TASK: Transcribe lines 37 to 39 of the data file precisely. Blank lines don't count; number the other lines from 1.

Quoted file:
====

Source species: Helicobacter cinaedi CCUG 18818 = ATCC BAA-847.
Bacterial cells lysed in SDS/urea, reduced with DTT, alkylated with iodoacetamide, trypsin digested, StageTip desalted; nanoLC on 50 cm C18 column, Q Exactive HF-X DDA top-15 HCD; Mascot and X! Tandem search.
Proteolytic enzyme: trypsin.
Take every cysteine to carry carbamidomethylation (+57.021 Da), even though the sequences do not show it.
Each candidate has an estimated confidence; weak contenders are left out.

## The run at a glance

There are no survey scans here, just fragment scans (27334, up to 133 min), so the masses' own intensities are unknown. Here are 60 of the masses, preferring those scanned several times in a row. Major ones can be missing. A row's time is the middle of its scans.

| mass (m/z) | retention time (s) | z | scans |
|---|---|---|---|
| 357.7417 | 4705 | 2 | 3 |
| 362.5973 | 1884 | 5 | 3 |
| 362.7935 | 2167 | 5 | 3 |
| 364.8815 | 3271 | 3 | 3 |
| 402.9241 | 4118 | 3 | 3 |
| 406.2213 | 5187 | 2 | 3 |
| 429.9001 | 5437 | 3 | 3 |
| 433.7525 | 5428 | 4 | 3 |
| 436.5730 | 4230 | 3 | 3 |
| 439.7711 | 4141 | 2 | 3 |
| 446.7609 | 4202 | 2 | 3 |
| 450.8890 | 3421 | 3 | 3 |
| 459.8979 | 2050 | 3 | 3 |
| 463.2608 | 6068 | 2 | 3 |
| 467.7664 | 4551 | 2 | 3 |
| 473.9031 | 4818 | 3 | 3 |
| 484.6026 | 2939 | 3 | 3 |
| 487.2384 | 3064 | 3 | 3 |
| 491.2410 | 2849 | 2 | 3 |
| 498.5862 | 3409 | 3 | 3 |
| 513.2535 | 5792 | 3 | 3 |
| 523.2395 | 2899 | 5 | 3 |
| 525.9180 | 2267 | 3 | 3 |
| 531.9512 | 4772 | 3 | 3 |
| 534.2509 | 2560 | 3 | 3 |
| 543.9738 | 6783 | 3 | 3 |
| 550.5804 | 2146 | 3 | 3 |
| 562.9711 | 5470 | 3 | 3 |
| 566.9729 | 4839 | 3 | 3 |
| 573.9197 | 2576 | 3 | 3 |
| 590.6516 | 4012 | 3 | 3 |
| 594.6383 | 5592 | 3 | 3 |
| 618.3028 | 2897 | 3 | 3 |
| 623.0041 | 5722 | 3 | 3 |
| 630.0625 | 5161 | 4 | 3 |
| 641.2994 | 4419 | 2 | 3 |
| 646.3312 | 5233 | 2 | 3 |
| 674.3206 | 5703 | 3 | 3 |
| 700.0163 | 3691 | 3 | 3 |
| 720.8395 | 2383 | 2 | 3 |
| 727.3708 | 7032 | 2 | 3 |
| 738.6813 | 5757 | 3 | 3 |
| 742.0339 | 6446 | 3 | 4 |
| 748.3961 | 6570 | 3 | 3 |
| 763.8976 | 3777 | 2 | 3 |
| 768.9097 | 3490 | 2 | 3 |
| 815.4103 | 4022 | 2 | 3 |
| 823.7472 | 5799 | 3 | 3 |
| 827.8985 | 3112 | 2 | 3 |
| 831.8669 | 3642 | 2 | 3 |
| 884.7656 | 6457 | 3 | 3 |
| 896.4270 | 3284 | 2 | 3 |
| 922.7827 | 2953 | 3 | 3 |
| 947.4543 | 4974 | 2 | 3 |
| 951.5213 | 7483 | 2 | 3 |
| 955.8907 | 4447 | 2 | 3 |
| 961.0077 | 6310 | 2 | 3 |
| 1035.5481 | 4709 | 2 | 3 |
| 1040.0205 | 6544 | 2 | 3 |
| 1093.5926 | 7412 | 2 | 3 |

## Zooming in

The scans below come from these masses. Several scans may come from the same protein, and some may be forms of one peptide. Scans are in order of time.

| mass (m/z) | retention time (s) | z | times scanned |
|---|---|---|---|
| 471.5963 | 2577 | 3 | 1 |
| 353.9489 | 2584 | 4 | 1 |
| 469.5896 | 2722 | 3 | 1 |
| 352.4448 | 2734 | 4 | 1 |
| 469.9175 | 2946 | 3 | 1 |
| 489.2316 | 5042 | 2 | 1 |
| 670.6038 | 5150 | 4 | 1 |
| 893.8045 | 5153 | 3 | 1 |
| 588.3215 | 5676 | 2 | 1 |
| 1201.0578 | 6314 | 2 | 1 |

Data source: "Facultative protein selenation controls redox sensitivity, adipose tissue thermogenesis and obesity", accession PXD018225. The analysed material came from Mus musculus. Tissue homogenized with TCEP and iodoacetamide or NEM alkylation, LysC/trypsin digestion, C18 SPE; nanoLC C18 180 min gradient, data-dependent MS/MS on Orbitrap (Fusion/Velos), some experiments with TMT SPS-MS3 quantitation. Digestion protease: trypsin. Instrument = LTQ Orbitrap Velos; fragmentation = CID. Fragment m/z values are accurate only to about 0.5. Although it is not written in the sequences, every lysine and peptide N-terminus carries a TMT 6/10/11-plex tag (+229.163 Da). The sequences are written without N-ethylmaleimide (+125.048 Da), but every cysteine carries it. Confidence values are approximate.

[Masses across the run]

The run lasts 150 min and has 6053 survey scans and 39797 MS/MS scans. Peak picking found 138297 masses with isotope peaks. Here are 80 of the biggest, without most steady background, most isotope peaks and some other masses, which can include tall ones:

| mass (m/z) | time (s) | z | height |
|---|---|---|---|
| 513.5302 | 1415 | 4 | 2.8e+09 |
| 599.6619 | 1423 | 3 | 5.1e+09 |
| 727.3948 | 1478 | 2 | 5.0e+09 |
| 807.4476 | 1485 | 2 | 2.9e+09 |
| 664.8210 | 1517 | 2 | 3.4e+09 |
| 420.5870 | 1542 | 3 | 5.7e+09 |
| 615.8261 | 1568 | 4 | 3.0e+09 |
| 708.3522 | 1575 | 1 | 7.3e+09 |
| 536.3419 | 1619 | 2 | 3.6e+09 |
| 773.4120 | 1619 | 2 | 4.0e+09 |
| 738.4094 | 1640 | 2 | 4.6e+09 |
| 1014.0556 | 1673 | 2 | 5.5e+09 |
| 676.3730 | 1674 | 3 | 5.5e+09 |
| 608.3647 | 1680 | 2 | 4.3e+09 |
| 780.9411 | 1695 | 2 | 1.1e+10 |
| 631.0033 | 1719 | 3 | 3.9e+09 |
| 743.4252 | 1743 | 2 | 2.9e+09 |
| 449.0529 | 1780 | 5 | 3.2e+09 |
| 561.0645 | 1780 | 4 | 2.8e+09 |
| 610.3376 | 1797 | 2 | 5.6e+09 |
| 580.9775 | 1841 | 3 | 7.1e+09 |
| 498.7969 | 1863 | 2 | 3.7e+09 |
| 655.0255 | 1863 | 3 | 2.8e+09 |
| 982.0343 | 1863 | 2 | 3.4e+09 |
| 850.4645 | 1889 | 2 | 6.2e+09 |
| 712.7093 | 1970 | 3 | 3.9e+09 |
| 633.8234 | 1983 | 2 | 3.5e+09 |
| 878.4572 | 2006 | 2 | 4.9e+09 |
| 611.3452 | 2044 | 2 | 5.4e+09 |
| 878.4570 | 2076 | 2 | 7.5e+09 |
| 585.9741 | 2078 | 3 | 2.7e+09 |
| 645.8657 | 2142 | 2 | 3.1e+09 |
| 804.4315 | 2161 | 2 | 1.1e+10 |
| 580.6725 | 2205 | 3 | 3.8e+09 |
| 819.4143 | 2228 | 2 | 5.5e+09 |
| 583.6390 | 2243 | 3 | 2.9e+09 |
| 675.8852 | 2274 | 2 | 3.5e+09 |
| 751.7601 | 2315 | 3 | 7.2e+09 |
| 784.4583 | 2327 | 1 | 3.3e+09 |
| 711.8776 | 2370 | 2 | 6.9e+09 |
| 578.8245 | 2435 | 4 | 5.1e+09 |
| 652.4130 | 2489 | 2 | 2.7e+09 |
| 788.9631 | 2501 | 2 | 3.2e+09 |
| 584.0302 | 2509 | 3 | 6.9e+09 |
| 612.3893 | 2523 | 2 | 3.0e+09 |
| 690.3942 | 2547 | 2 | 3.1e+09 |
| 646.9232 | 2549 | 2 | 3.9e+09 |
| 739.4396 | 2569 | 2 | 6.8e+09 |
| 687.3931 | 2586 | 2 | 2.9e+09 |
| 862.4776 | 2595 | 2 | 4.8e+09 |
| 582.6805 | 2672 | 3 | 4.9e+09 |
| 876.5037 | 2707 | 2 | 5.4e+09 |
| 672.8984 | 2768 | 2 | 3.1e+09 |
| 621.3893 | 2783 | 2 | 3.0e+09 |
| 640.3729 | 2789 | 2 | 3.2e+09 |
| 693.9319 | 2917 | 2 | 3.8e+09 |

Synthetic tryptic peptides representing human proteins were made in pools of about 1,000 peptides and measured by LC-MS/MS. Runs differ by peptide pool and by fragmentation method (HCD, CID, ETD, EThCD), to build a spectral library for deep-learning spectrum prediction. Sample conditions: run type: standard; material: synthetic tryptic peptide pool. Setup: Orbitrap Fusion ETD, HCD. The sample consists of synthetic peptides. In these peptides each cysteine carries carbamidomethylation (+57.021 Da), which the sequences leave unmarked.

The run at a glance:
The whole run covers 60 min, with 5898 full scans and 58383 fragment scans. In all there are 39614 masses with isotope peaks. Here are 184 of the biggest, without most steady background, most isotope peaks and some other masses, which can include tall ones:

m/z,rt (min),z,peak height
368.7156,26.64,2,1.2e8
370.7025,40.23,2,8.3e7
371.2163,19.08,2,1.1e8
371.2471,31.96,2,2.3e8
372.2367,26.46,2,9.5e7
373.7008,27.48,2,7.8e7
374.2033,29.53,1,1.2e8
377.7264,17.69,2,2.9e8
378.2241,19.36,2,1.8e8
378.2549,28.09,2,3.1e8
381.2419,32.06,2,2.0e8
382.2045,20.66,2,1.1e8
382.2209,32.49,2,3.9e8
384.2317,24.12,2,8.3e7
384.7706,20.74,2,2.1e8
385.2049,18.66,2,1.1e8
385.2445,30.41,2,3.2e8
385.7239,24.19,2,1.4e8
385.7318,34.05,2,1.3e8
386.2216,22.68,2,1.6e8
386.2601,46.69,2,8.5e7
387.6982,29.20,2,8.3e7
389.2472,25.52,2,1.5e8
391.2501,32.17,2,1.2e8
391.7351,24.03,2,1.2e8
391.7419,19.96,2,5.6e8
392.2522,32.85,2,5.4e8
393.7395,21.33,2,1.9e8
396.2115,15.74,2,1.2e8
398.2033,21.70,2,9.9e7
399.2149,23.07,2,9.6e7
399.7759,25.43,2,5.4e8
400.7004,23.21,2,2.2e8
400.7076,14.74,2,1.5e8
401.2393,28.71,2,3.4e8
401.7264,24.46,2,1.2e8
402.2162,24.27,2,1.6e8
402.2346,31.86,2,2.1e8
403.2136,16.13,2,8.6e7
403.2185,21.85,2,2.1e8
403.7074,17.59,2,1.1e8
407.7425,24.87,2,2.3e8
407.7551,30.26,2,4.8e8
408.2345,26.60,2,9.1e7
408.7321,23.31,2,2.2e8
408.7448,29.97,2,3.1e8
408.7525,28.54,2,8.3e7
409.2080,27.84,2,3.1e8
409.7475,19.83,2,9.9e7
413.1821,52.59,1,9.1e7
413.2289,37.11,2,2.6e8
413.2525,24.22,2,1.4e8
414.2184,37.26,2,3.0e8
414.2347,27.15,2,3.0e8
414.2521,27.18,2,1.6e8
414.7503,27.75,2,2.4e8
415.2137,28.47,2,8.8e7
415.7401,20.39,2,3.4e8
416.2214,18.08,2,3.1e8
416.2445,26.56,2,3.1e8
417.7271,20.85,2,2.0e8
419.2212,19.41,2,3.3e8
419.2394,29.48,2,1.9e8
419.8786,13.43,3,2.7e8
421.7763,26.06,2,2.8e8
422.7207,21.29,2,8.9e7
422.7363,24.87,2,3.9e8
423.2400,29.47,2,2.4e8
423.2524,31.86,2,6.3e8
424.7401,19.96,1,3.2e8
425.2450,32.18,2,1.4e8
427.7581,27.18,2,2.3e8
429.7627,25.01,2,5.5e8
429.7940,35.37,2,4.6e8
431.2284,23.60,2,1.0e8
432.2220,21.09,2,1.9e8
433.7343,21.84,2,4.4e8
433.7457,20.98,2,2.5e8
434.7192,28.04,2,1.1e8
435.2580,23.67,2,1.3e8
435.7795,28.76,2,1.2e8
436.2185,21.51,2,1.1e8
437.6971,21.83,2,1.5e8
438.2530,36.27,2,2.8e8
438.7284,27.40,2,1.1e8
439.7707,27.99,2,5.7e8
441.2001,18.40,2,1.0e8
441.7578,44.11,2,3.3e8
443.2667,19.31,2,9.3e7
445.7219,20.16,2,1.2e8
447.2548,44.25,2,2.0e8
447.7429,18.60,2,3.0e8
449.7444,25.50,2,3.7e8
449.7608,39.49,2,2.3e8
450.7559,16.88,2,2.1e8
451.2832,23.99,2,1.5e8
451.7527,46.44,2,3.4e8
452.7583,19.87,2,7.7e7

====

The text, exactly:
| 562.9711 | 5470 | 3 | 3 |
| 566.9729 | 4839 | 3 | 3 |
| 573.9197 | 2576 | 3 | 3 |